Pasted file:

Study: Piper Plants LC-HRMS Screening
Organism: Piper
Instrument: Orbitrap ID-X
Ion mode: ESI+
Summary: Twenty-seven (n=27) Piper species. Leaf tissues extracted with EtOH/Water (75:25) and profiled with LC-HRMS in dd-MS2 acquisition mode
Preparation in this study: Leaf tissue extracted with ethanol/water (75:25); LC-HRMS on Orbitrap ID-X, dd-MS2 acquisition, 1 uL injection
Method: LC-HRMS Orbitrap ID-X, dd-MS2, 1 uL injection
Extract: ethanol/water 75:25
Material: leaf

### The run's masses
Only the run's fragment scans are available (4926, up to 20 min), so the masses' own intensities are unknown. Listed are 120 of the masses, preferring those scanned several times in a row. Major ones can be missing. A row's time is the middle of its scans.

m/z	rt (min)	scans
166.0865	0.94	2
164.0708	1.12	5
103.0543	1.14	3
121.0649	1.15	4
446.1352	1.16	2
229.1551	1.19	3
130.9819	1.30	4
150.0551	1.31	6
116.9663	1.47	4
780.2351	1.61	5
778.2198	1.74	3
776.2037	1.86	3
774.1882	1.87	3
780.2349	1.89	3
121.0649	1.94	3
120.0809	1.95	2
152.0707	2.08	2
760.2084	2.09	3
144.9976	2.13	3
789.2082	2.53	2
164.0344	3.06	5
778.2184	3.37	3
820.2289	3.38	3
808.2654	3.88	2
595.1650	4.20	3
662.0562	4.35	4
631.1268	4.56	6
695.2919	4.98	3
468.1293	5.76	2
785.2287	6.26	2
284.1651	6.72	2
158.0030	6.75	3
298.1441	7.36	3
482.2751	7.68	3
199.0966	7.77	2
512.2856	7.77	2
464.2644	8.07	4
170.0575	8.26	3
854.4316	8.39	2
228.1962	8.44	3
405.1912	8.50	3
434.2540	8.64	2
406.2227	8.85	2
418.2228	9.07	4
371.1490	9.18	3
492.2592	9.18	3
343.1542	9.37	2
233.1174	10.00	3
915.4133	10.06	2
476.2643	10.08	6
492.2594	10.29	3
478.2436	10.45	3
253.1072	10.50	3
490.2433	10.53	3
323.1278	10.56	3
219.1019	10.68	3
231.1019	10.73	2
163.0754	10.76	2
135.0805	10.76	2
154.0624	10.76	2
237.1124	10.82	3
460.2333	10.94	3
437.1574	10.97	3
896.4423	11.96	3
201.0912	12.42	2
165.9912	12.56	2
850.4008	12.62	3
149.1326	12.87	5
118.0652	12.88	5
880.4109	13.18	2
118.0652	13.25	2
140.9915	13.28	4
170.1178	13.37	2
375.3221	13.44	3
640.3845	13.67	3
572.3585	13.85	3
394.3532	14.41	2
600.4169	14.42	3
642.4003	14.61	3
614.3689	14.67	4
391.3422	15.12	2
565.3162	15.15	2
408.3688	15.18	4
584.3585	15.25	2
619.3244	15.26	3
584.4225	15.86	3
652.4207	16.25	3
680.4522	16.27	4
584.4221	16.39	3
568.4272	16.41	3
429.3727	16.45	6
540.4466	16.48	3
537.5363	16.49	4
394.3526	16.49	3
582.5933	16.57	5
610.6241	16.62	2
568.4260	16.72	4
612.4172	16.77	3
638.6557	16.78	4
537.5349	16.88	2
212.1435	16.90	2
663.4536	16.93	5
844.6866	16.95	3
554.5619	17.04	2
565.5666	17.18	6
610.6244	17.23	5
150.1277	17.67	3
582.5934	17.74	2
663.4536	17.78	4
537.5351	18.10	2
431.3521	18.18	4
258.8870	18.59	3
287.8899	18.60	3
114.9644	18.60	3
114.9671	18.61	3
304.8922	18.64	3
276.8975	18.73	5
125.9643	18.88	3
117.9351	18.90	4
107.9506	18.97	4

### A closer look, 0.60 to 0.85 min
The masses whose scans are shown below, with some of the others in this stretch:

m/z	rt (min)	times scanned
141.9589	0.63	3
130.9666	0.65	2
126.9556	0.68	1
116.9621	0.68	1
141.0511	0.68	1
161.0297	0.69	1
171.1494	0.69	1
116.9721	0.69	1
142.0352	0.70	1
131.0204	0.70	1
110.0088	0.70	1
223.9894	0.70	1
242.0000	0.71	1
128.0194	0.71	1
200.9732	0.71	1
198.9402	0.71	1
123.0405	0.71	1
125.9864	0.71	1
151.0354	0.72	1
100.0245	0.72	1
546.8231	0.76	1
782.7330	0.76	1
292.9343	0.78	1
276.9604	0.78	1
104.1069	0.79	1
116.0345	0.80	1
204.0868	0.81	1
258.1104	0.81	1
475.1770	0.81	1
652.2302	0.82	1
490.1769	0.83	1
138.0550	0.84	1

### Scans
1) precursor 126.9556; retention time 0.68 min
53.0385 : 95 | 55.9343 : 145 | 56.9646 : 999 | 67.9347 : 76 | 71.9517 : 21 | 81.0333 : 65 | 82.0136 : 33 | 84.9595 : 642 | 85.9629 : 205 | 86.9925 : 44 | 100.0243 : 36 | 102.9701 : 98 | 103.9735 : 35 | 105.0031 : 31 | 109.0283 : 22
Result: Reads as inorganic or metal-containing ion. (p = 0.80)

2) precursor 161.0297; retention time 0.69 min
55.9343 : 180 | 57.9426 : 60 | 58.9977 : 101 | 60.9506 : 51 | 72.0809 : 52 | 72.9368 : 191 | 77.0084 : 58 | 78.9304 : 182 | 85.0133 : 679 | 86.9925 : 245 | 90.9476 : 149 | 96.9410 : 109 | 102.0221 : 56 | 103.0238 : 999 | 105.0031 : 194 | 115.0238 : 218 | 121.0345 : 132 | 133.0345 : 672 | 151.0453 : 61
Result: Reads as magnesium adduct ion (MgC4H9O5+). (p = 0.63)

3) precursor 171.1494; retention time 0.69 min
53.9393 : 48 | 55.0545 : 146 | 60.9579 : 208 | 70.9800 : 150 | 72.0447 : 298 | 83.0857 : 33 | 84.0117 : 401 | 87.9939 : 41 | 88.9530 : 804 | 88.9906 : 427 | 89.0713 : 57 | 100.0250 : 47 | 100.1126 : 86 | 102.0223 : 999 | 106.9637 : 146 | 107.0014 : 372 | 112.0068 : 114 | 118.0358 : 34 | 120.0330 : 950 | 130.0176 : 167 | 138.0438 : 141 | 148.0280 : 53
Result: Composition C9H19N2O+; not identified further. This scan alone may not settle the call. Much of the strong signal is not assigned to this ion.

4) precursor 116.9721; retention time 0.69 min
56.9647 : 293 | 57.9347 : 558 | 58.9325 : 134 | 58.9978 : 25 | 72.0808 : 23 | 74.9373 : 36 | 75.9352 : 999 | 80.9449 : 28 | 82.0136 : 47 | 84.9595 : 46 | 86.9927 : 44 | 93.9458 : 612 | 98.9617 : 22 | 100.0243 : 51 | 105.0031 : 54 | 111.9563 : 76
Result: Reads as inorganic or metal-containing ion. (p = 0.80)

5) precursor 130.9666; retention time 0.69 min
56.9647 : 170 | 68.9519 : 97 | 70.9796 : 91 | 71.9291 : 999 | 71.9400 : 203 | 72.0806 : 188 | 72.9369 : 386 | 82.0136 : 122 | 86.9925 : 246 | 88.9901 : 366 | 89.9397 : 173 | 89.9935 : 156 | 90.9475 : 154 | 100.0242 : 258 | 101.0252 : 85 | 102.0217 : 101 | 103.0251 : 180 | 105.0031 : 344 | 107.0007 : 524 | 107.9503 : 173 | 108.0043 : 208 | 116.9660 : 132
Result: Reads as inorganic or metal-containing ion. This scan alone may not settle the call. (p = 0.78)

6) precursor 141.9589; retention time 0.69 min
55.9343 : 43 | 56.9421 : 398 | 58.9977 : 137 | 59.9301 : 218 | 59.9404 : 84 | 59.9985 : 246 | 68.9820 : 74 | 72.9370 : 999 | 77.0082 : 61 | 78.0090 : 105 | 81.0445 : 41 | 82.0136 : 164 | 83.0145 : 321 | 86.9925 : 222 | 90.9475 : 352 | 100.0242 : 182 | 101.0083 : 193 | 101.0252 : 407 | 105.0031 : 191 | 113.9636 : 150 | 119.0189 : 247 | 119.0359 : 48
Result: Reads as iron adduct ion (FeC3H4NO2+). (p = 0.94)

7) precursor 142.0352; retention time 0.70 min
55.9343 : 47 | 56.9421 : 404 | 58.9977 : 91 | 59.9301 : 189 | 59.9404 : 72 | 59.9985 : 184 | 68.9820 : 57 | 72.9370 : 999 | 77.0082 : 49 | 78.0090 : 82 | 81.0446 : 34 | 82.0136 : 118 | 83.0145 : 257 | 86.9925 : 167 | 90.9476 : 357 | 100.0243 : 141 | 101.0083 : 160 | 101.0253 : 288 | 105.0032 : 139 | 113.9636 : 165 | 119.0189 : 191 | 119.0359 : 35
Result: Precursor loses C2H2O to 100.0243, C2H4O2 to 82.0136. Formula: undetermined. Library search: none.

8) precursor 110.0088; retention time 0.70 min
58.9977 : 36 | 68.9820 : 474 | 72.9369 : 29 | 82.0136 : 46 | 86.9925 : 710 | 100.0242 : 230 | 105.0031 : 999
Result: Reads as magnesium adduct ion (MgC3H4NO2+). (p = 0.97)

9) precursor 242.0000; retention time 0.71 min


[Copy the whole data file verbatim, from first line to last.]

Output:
Study: Piper Plants LC-HRMS Screening
Organism: Piper
Instrument: Orbitrap ID-X
Ion mode: ESI+
Summary: Twenty-seven (n=27) Piper species. Leaf tissues extracted with EtOH/Water (75:25) and profiled with LC-HRMS in dd-MS2 acquisition mode
Preparation in this study: Leaf tissue extracted with ethanol/water (75:25); LC-HRMS on Orbitrap ID-X, dd-MS2 acquisition, 1 uL injection
Method: LC-HRMS Orbitrap ID-X, dd-MS2, 1 uL injection
Extract: ethanol/water 75:25
Material: leaf

### The run's masses
Only the run's fragment scans are available (4926, up to 20 min), so the masses' own intensities are unknown. Listed are 120 of the masses, preferring those scanned several times in a row. Major ones can be missing. A row's time is the middle of its scans.

m/z	rt (min)	scans
166.0865	0.94	2
164.0708	1.12	5
103.0543	1.14	3
121.0649	1.15	4
446.1352	1.16	2
229.1551	1.19	3
130.9819	1.30	4
150.0551	1.31	6
116.9663	1.47	4
780.2351	1.61	5
778.2198	1.74	3
776.2037	1.86	3
774.1882	1.87	3
780.2349	1.89	3
121.0649	1.94	3
120.0809	1.95	2
152.0707	2.08	2
760.2084	2.09	3
144.9976	2.13	3
789.2082	2.53	2
164.0344	3.06	5
778.2184	3.37	3
820.2289	3.38	3
808.2654	3.88	2
595.1650	4.20	3
662.0562	4.35	4
631.1268	4.56	6
695.2919	4.98	3
468.1293	5.76	2
785.2287	6.26	2
284.1651	6.72	2
158.0030	6.75	3
298.1441	7.36	3
482.2751	7.68	3
199.0966	7.77	2
512.2856	7.77	2
464.2644	8.07	4
170.0575	8.26	3
854.4316	8.39	2
228.1962	8.44	3
405.1912	8.50	3
434.2540	8.64	2
406.2227	8.85	2
418.2228	9.07	4
371.1490	9.18	3
492.2592	9.18	3
343.1542	9.37	2
233.1174	10.00	3
915.4133	10.06	2
476.2643	10.08	6
492.2594	10.29	3
478.2436	10.45	3
253.1072	10.50	3
490.2433	10.53	3
323.1278	10.56	3
219.1019	10.68	3
231.1019	10.73	2
163.0754	10.76	2
135.0805	10.76	2
154.0624	10.76	2
237.1124	10.82	3
460.2333	10.94	3
437.1574	10.97	3
896.4423	11.96	3
201.0912	12.42	2
165.9912	12.56	2
850.4008	12.62	3
149.1326	12.87	5
118.0652	12.88	5
880.4109	13.18	2
118.0652	13.25	2
140.9915	13.28	4
170.1178	13.37	2
375.3221	13.44	3
640.3845	13.67	3
572.3585	13.85	3
394.3532	14.41	2
600.4169	14.42	3
642.4003	14.61	3
614.3689	14.67	4
391.3422	15.12	2
565.3162	15.15	2
408.3688	15.18	4
584.3585	15.25	2
619.3244	15.26	3
584.4225	15.86	3
652.4207	16.25	3
680.4522	16.27	4
584.4221	16.39	3
568.4272	16.41	3
429.3727	16.45	6
540.4466	16.48	3
537.5363	16.49	4
394.3526	16.49	3
582.5933	16.57	5
610.6241	16.62	2
568.4260	16.72	4
612.4172	16.77	3
638.6557	16.78	4
537.5349	16.88	2
212.1435	16.90	2
663.4536	16.93	5
844.6866	16.95	3
554.5619	17.04	2
565.5666	17.18	6
610.6244	17.23	5
150.1277	17.67	3
582.5934	17.74	2
663.4536	17.78	4
537.5351	18.10	2
431.3521	18.18	4
258.8870	18.59	3
287.8899	18.60	3
114.9644	18.60	3
114.9671	18.61	3
304.8922	18.64	3
276.8975	18.73	5
125.9643	18.88	3
117.9351	18.90	4
107.9506	18.97	4

### A closer look, 0.60 to 0.85 min
The masses whose scans are shown below, with some of the others in this stretch:

m/z	rt (min)	times scanned
141.9589	0.63	3
130.9666	0.65	2
126.9556	0.68	1
116.9621	0.68	1
141.0511	0.68	1
161.0297	0.69	1
171.1494	0.69	1
116.9721	0.69	1
142.0352	0.70	1
131.0204	0.70	1
110.0088	0.70	1
223.9894	0.70	1
242.0000	0.71	1
128.0194	0.71	1
200.9732	0.71	1
198.9402	0.71	1
123.0405	0.71	1
125.9864	0.71	1
151.0354	0.72	1
100.0245	0.72	1
546.8231	0.76	1
782.7330	0.76	1
292.9343	0.78	1
276.9604	0.78	1
104.1069	0.79	1
116.0345	0.80	1
204.0868	0.81	1
258.1104	0.81	1
475.1770	0.81	1
652.2302	0.82	1
490.1769	0.83	1
138.0550	0.84	1

### Scans
1) precursor 126.9556; retention time 0.68 min
53.0385 : 95 | 55.9343 : 145 | 56.9646 : 999 | 67.9347 : 76 | 71.9517 : 21 | 81.0333 : 65 | 82.0136 : 33 | 84.9595 : 642 | 85.9629 : 205 | 86.9925 : 44 | 100.0243 : 36 | 102.9701 : 98 | 103.9735 : 35 | 105.0031 : 31 | 109.0283 : 22
Result: Reads as inorganic or metal-containing ion. (p = 0.80)

2) precursor 161.0297; retention time 0.69 min
55.9343 : 180 | 57.9426 : 60 | 58.9977 : 101 | 60.9506 : 51 | 72.0809 : 52 | 72.9368 : 191 | 77.0084 : 58 | 78.9304 : 182 | 85.0133 : 679 | 86.9925 : 245 | 90.9476 : 149 | 96.9410 : 109 | 102.0221 : 56 | 103.0238 : 999 | 105.0031 : 194 | 115.0238 : 218 | 121.0345 : 132 | 133.0345 : 672 | 151.0453 : 61
Result: Reads as magnesium adduct ion (MgC4H9O5+). (p = 0.63)

3) precursor 171.1494; retention time 0.69 min
53.9393 : 48 | 55.0545 : 146 | 60.9579 : 208 | 70.9800 : 150 | 72.0447 : 298 | 83.0857 : 33 | 84.0117 : 401 | 87.9939 : 41 | 88.9530 : 804 | 88.9906 : 427 | 89.0713 : 57 | 100.0250 : 47 | 100.1126 : 86 | 102.0223 : 999 | 106.9637 : 146 | 107.0014 : 372 | 112.0068 : 114 | 118.0358 : 34 | 120.0330 : 950 | 130.0176 : 167 | 138.0438 : 141 | 148.0280 : 53
Result: Composition C9H19N2O+; not identified further. This scan alone may not settle the call. Much of the strong signal is not assigned to this ion.

4) precursor 116.9721; retention time 0.69 min
56.9647 : 293 | 57.9347 : 558 | 58.9325 : 134 | 58.9978 : 25 | 72.0808 : 23 | 74.9373 : 36 | 75.9352 : 999 | 80.9449 : 28 | 82.0136 : 47 | 84.9595 : 46 | 86.9927 : 44 | 93.9458 : 612 | 98.9617 : 22 | 100.0243 : 51 | 105.0031 : 54 | 111.9563 : 76
Result: Reads as inorganic or metal-containing ion. (p = 0.80)

5) precursor 130.9666; retention time 0.69 min
56.9647 : 170 | 68.9519 : 97 | 70.9796 : 91 | 71.9291 : 999 | 71.9400 : 203 | 72.0806 : 188 | 72.9369 : 386 | 82.0136 : 122 | 86.9925 : 246 | 88.9901 : 366 | 89.9397 : 173 | 89.9935 : 156 | 90.9475 : 154 | 100.0242 : 258 | 101.0252 : 85 | 102.0217 : 101 | 103.0251 : 180 | 105.0031 : 344 | 107.0007 : 524 | 107.9503 : 173 | 108.0043 : 208 | 116.9660 : 132
Result: Reads as inorganic or metal-containing ion. This scan alone may not settle the call. (p = 0.78)

6) precursor 141.9589; retention time 0.69 min
55.9343 : 43 | 56.9421 : 398 | 58.9977 : 137 | 59.9301 : 218 | 59.9404 : 84 | 59.9985 : 246 | 68.9820 : 74 | 72.9370 : 999 | 77.0082 : 61 | 78.0090 : 105 | 81.0445 : 41 | 82.0136 : 164 | 83.0145 : 321 | 86.9925 : 222 | 90.9475 : 352 | 100.0242 : 182 | 101.0083 : 193 | 101.0252 : 407 | 105.0031 : 191 | 113.9636 : 150 | 119.0189 : 247 | 119.0359 : 48
Result: Reads as iron adduct ion (FeC3H4NO2+). (p = 0.94)

7) precursor 142.0352; retention time 0.70 min
55.9343 : 47 | 56.9421 : 404 | 58.9977 : 91 | 59.9301 : 189 | 59.9404 : 72 | 59.9985 : 184 | 68.9820 : 57 | 72.9370 : 999 | 77.0082 : 49 | 78.0090 : 82 | 81.0446 : 34 | 82.0136 : 118 | 83.0145 : 257 | 86.9925 : 167 | 90.9476 : 357 | 100.0243 : 141 | 101.0083 : 160 | 101.0253 : 288 | 105.0032 : 139 | 113.9636 : 165 | 119.0189 : 191 | 119.0359 : 35
Result: Precursor loses C2H2O to 100.0243, C2H4O2 to 82.0136. Formula: undetermined. Library search: none.

8) precursor 110.0088; retention time 0.70 min
58.9977 : 36 | 68.9820 : 474 | 72.9369 : 29 | 82.0136 : 46 | 86.9925 : 710 | 100.0242 : 230 | 105.0031 : 999
Result: Reads as magnesium adduct ion (MgC3H4NO2+). (p = 0.97)

9) precursor 242.0000; retention time 0.71 min